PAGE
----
Beware the “Orange Strap”
Don’t let yourself get tricked into panic
A number of years ago, I took my then young family to our local county fair.
It was one of those dog days of summer, full of all sorts of bad food like cotton candy and deep fried Oreos. We rode all sorts of bad rides, held baby chicks, looked at various displays and competitions. The ideal summer evening.
There was one particular ride that, although I don’t remember it’s real name, became known within our family as the Vomit-Tron. I’ll leave that to your imagination.
There was one operator of the Vomit-Tron, a wonderfully droll guy, who would mumble away in the PA system while people were getting secured and ready for the ride.
Before the ride began, he would always make this separate side comment:
“Ladies and gentlemen, please ensure that the orange strap is over your left shoulder and firmly secured to the buckle on the right.”
These instructions were quite clear. Very specific, very direct, very simple, very obvious.
Then he would push Go and the ride would start spinning.
Beyond the usual screams and hollers, there were always patrons panicking over their respective orange straps.
“My orange strap isn’t here!”
“I can’t find my orange strap!!”
“There’s no buckle, there’s no strap!!!”
Then the panic would escalate…
“STOP THE RIDE.”
“I’m going to die!!!”
And that wonderfully droll operator would blindly ignore all those fearful comments… because as you’ve guessed by now, there was no orange strap.
He was getting in their heads, giving them some distraction, heightening the effect of the ride, and giving me a good show! I enjoyed watching and listening to it, and best of all I didn’t even have to purchase a ticket to be entertained. I simply sat there, eating my junk food and enjoying the various panicked reactions of those people.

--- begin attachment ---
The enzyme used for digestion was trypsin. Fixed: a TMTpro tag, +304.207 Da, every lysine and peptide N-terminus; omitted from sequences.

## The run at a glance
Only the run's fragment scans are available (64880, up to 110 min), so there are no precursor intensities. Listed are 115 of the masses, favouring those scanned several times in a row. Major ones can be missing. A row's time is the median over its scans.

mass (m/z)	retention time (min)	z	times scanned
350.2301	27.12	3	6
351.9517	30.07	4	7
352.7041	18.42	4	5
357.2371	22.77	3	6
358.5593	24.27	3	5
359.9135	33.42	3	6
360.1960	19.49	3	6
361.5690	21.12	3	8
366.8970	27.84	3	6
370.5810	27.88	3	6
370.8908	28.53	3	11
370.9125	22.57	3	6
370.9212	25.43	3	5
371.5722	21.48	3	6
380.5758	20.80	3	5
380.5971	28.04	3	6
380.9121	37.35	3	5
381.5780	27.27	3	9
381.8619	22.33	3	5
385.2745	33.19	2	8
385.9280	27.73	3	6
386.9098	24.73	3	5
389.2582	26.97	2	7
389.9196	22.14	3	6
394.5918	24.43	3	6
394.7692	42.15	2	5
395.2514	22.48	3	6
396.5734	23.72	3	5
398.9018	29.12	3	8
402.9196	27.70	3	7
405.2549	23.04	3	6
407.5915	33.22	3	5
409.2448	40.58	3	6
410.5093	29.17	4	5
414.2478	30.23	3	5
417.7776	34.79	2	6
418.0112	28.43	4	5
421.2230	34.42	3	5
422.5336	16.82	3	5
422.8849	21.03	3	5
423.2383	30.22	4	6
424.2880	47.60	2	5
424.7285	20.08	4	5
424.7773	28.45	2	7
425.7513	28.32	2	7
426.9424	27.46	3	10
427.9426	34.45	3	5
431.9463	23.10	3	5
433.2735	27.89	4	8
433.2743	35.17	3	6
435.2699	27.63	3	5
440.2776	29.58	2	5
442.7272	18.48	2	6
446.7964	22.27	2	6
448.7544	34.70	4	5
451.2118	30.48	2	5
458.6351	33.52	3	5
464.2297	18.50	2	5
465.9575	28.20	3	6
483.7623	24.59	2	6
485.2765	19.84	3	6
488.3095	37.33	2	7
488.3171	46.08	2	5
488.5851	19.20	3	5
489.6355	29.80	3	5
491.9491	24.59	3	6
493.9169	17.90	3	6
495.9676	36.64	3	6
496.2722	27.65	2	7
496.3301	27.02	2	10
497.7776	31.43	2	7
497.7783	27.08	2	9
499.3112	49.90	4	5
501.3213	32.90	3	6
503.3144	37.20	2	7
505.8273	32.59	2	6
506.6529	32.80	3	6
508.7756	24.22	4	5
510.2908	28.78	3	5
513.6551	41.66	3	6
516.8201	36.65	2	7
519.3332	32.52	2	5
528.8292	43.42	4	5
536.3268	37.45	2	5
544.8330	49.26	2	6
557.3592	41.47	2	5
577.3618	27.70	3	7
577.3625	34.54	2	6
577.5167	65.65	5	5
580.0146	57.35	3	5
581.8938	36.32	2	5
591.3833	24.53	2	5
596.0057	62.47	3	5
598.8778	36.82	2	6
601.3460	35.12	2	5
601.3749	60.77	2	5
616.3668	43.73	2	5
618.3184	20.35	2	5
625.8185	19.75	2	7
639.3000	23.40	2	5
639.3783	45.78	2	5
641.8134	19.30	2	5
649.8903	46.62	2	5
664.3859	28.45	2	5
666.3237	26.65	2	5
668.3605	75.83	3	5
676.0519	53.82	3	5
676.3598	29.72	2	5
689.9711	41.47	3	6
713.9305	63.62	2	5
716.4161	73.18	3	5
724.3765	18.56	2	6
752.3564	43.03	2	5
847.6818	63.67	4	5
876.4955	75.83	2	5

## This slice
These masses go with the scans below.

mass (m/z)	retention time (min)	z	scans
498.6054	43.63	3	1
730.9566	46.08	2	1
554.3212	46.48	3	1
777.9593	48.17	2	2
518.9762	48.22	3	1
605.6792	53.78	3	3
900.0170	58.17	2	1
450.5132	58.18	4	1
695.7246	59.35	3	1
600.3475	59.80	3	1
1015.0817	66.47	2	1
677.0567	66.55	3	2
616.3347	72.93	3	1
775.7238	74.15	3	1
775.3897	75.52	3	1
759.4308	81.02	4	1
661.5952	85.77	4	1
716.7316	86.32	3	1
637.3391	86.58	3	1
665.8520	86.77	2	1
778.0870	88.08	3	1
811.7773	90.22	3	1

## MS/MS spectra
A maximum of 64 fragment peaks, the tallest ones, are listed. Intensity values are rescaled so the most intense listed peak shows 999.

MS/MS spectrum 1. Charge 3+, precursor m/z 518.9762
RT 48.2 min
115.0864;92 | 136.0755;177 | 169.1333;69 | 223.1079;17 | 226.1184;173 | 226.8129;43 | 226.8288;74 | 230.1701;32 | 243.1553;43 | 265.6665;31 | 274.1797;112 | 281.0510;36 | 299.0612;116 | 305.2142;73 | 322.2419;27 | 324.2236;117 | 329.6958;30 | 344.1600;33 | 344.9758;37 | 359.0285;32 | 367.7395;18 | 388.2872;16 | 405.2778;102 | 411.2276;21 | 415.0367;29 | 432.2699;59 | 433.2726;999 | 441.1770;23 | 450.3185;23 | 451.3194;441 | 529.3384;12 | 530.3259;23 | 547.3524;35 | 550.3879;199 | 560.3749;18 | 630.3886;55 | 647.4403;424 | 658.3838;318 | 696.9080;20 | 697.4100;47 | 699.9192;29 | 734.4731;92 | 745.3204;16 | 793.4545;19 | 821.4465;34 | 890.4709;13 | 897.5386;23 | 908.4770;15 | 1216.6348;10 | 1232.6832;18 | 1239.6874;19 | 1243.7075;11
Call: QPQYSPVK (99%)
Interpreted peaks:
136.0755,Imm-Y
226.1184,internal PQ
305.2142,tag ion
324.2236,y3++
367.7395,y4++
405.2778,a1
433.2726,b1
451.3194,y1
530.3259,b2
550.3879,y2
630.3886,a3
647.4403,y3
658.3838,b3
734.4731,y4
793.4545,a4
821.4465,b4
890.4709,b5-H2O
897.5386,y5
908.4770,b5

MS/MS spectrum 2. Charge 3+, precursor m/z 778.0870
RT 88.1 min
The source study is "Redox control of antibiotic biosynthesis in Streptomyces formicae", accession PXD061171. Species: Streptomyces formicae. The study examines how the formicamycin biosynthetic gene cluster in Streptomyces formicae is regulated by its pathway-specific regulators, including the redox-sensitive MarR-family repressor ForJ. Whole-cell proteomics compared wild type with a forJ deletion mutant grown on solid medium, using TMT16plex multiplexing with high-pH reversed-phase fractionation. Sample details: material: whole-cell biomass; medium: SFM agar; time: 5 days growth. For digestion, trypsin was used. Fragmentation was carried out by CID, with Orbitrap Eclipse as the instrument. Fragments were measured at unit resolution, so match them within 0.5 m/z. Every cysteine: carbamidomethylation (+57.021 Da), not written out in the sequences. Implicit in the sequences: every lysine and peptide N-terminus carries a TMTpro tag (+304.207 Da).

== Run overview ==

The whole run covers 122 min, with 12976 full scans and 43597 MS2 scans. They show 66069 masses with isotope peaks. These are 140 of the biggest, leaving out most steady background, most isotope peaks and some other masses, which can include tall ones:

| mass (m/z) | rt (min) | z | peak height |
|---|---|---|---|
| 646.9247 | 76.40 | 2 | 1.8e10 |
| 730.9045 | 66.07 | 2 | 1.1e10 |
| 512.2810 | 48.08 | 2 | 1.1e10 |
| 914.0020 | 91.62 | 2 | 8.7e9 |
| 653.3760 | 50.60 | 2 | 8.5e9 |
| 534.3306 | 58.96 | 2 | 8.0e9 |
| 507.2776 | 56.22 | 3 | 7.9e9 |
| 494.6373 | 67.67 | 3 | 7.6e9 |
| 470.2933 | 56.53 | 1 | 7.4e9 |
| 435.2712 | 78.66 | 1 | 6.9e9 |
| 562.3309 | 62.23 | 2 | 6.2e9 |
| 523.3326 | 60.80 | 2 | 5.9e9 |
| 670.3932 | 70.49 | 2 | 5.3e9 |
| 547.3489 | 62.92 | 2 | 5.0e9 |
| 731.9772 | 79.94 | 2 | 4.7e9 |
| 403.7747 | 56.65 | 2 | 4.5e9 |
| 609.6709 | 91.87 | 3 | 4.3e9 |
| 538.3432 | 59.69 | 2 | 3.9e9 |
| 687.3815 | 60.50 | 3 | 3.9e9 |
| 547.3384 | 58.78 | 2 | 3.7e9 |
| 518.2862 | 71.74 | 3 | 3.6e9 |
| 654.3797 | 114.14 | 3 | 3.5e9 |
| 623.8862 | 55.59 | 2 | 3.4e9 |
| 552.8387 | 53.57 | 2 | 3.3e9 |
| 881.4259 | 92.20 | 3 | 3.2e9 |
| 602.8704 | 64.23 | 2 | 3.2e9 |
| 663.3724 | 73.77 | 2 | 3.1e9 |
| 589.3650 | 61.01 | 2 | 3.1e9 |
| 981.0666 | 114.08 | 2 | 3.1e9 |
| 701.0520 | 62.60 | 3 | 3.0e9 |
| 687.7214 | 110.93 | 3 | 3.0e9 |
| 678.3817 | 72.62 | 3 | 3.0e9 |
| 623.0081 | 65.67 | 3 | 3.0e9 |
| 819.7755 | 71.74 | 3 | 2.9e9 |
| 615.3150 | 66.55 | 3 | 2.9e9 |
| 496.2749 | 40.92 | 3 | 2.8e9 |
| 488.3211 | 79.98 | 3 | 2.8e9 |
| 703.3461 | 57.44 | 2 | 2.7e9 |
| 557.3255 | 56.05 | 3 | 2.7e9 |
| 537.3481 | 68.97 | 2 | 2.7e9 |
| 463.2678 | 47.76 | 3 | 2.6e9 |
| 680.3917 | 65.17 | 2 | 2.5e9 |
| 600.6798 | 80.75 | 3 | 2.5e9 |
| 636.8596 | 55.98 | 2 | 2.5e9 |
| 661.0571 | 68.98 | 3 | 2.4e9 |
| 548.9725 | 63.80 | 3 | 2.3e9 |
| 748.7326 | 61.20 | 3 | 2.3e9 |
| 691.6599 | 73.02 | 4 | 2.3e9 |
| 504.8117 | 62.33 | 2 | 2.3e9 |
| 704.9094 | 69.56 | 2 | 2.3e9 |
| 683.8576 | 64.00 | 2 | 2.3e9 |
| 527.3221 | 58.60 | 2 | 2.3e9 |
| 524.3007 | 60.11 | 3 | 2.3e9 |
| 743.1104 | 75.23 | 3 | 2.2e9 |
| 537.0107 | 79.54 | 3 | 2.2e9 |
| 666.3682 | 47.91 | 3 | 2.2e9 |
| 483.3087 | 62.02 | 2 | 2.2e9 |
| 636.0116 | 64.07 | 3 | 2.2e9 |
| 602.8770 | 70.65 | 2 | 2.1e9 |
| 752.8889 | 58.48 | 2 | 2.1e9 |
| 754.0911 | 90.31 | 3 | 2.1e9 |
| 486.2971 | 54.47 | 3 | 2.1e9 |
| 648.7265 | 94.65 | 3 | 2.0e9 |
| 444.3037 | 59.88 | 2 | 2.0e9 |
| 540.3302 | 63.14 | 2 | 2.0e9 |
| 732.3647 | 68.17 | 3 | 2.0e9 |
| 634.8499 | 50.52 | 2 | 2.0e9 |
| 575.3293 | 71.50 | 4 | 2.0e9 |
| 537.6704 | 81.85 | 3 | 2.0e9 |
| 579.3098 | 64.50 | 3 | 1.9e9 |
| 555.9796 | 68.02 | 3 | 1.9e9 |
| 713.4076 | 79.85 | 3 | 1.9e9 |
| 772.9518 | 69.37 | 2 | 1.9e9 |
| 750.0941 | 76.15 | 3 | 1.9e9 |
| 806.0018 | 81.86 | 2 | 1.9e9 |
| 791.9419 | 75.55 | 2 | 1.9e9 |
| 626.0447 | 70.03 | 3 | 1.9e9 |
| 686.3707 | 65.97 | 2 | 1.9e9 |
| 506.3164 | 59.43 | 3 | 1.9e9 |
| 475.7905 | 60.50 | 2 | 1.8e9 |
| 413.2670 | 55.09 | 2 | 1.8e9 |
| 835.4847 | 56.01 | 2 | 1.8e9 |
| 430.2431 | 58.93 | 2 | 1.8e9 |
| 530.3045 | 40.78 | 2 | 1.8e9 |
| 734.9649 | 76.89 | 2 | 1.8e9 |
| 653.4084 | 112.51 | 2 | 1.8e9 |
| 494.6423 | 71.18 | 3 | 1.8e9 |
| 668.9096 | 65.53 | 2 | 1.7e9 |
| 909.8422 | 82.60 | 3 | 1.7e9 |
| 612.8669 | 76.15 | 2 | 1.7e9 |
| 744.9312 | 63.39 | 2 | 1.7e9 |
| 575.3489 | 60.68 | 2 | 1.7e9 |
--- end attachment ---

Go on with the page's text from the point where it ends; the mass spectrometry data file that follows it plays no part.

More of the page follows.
Some people even went so far as to storm the operator stand and berate him about the safety of the ride; the irresponsibility of his comments. Who is your manager? We’re reporting you to the authorities, etc, etc.
Still not understanding the point that there was no orange strap to begin with.
At this time of enhanced volatility, my advice would be: beware the orange strap.
Beware of “the suit says” or “the doom prophets.”
Long term, the market will correct itself. Life will get back on track. There’ll be a new normal, but it will be normal.
Current contagions don’t need to significantly impact our financial planning. For all those panicking about a lack of retirement funds or long term investment strategies, don’t. It’ll be back — and your mental efforts are better spent elsewhere right now.
In times like these, it’s even more important to be smart, be prudent, be careful, be wise, be objective.
And that means, know when there is an orange strap and when there is not. Take advantage of them for your safety when they do exist, but don’t let yourself get tricked into panic.
You’re going to survive the ride if you follow the real safety precautions.